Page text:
This is the sixth post in our series “I am Agriculture”, that showcases the many careers available to young people in agriculture. Today’s post comes from Ivan Tupajic, an agronomist who works at a plant breeding station in Serbia.

My family and I live in a small and beautiful town of Kosjerić in Western Serbia, but my parents come from the countryside. That’s why we’re “weekend farmers”, as I like to say. Our estate is located not far away from the town and I have been doing agricultural work since I was a little child. I have always been in touch with agriculture, and beside farm animals that we keep, we also produce raspberries and process plums.

Continue reading

Courtney Paisley: Pairing Youth with Experience for Agricultural Renewal in Kenya

In this guest blog post, Courtney Paisley, Director of Young Professionals for Agricultural Development (YPARD) shares the stories of success from young Kenyan agriculture enthusiasts who have taken part in a pilot mentoring program.

Switch your eyes and ears off, for a moment, to the on-going discourse about agriculture as an “ageing sector” that doesn’t attract the youth anymore. Instead, step into YPARD: a vibrant international network of young professionals for agricultural development, which counts thousands of members all around the world,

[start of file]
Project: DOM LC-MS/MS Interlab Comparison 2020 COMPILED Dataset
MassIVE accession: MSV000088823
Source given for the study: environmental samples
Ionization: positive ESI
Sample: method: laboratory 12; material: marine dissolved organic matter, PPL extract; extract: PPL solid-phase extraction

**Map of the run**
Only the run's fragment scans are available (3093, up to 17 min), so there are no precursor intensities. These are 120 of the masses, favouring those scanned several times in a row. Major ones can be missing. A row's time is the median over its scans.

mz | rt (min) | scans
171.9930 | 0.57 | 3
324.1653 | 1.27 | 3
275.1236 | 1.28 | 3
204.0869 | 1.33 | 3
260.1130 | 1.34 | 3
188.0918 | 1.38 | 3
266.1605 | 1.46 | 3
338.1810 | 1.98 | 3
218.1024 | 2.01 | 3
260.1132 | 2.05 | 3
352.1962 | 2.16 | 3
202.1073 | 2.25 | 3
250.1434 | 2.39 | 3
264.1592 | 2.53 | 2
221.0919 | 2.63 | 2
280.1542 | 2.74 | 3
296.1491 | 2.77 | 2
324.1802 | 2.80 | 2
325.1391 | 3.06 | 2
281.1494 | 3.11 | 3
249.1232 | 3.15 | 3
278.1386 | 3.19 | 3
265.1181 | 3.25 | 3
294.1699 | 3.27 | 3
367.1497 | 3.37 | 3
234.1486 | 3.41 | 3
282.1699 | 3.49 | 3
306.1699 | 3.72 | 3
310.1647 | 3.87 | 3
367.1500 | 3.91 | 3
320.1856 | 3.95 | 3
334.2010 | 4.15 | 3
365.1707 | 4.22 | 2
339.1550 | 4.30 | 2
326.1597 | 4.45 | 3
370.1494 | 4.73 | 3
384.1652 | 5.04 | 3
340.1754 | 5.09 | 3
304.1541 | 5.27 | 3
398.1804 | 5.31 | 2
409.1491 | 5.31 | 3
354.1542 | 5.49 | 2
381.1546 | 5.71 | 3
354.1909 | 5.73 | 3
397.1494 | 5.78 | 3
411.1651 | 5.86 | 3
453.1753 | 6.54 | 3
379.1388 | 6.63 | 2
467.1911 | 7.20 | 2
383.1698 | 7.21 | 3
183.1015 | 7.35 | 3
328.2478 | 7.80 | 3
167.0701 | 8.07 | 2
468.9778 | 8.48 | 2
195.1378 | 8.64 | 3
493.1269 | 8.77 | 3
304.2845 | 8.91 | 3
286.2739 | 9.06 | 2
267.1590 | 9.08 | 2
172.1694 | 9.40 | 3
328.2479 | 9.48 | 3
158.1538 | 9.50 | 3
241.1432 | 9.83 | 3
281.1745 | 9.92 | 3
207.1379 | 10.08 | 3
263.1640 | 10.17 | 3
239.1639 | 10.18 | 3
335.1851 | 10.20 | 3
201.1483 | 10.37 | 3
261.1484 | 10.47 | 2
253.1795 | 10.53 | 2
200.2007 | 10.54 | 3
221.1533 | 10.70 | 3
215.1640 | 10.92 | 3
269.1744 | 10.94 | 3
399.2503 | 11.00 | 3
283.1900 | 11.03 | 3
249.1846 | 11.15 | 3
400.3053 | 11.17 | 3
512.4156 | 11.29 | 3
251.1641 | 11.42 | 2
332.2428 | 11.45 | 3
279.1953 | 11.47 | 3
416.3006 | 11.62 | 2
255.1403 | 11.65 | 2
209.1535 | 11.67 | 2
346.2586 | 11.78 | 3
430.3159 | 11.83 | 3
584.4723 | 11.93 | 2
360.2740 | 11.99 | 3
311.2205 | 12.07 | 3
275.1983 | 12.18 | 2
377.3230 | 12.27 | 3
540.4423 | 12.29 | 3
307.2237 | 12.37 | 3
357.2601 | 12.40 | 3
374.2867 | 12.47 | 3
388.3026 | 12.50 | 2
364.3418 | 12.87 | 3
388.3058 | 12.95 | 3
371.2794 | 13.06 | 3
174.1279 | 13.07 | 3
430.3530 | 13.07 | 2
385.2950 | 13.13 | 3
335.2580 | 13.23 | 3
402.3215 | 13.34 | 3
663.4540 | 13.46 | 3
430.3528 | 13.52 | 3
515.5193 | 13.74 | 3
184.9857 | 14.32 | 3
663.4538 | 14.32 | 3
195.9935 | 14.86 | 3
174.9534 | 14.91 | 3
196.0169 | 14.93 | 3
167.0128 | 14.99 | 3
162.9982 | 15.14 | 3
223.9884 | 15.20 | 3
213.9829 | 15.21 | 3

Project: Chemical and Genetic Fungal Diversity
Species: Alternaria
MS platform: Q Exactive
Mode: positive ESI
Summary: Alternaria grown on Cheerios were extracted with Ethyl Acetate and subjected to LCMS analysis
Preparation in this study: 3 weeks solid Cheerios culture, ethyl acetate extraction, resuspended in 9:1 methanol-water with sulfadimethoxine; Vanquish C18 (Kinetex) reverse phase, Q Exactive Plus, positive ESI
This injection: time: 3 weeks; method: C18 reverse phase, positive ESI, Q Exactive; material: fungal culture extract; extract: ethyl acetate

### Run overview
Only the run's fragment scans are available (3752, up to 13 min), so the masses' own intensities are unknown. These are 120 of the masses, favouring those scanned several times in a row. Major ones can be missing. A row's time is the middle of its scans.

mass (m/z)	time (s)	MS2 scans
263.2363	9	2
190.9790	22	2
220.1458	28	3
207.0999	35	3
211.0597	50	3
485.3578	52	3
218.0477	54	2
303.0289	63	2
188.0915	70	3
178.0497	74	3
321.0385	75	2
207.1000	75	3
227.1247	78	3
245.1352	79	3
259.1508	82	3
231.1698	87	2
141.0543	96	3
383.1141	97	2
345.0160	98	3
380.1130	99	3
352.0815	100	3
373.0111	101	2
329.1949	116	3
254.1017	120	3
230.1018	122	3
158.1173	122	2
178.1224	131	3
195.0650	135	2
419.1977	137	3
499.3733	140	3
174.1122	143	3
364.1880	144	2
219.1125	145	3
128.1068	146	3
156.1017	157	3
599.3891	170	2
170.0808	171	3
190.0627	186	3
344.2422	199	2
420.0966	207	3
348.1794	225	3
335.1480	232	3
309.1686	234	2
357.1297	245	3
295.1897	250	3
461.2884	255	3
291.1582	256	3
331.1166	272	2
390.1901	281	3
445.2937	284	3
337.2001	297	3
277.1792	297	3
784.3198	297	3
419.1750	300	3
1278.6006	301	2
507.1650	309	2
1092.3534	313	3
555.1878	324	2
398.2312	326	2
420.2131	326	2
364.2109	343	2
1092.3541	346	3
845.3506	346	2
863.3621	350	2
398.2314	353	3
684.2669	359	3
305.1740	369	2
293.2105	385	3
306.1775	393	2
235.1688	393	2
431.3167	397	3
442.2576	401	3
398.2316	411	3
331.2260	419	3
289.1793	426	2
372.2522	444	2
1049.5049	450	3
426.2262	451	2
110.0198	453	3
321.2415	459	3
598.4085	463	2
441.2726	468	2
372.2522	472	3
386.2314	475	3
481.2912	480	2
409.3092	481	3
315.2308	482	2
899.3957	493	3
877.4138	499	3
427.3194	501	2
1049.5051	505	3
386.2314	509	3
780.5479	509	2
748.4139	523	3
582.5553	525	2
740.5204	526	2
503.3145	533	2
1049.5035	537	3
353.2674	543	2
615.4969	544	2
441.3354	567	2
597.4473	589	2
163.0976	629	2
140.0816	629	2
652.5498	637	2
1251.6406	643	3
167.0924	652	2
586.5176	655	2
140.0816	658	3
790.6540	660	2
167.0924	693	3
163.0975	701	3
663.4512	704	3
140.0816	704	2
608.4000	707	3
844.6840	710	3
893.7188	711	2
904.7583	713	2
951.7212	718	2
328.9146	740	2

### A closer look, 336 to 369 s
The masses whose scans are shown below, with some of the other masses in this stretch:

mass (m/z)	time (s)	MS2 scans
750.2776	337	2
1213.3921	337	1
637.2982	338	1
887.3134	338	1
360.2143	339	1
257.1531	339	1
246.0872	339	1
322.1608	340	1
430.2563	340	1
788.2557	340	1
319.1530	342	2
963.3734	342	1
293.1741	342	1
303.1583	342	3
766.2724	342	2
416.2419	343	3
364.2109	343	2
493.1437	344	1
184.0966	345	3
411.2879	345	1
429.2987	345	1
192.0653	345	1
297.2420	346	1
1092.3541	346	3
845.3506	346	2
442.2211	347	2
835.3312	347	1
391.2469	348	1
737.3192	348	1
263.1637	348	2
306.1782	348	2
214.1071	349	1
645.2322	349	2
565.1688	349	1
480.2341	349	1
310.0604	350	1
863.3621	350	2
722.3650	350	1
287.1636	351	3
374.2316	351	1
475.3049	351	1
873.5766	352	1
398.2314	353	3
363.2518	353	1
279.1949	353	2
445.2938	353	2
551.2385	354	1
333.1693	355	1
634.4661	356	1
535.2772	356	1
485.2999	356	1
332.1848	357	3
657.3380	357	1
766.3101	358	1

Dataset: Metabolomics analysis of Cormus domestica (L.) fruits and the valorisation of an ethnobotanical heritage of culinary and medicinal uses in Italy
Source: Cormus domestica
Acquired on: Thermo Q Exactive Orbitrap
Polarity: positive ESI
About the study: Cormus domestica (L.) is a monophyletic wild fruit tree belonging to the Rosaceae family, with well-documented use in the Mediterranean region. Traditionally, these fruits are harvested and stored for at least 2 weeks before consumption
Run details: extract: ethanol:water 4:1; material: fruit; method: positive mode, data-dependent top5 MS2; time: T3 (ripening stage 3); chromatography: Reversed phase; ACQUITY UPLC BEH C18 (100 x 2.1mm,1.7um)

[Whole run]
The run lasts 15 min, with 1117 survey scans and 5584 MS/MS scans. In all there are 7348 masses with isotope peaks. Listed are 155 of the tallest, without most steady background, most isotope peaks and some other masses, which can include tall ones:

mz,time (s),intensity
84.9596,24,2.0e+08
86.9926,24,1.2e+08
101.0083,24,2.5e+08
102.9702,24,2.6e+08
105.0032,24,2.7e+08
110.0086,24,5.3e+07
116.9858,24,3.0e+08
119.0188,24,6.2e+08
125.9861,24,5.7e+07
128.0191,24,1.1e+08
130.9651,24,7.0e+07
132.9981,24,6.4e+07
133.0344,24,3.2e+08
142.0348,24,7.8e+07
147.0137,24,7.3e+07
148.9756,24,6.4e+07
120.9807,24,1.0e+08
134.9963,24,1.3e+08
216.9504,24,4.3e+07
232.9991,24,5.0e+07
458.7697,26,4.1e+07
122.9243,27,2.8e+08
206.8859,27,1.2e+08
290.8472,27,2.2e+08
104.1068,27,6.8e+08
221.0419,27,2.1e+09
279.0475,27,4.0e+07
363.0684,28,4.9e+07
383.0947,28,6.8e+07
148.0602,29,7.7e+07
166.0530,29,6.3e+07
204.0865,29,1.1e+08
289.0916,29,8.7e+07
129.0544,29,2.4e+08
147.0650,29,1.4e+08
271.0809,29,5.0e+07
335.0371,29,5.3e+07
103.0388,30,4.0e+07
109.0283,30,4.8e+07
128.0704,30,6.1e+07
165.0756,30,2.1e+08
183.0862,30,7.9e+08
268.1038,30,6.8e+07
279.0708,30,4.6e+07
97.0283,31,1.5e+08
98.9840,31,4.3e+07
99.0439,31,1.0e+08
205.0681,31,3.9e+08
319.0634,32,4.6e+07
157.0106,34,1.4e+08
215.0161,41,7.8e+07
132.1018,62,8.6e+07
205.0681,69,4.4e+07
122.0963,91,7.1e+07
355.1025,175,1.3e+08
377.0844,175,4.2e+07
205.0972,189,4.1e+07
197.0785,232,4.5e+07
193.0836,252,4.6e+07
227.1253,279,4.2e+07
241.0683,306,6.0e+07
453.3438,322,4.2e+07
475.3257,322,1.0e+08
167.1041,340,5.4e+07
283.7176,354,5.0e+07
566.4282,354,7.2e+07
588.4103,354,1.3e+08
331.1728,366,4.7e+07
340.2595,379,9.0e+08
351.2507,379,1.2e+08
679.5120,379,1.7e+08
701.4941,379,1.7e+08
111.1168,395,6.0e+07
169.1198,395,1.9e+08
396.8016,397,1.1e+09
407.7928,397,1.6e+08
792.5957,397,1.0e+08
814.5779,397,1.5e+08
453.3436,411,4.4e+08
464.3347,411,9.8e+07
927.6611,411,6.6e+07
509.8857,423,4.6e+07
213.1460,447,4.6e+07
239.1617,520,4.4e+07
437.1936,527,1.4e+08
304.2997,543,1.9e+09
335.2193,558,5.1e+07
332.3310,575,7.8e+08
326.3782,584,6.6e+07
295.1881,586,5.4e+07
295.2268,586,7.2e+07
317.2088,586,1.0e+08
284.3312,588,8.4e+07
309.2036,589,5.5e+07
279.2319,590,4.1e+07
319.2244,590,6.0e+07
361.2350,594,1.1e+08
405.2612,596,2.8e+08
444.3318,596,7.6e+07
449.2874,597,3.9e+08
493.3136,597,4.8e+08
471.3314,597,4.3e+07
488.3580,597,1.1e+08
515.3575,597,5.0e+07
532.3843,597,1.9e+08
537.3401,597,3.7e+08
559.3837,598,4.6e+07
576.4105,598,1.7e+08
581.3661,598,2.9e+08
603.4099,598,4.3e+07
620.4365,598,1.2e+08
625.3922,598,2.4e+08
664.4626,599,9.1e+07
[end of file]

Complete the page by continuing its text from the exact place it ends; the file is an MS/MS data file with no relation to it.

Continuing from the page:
We are living in an era in which rapid urbanization has led to a decline in rural populations, and for the first time ever the majority of the world’s population lives in a city. The UN World Health Organization predicts that “by 2030, 6 out of every 10 people will live in a city, and by 2050, this proportion will increase to 7 out of 10 people”. This means that more young people than ever before are moving to cities and towns to find work, leaving few behind to work in rural areas. Continue reading

Meet the Prize-Winning Young Agripreneurs at GCARD3!

This week marks the Third Global Conference on Agricultural Development, jointly organized by the Global Forum on Agricultural Research (GFAR) and CGIAR Consortium.

To bring youth into the discussion, six young agripreneurs have been awarded a US$5,000 seed fund to facilitate the startup of their agribusiness project, and will be attending the conference in Johannesburg to receive their first induction training and network with agriculture experts from all over the world.

For the next year, these agripreneurs will be will mentored by Farming First supporter YPARD (Young Professionals for Agricultural Development) – who will train them on new ways to advocate and network using innovative communication and networking tools.

Meet the finalists and follow the discussion using #GCARD3! Continue reading

Hudson Shiraku: Farming in the Wake of Water Scarcity in Kenya

This World Water Week, young Kenyan Environmental Scientist Hudson Shiraku tells Farming First how farmers in Kenya are overcoming water scarcity in a variety of ways. This article is part of our ongoing partnership with Young Professionals for Agricultural Development (YPARD)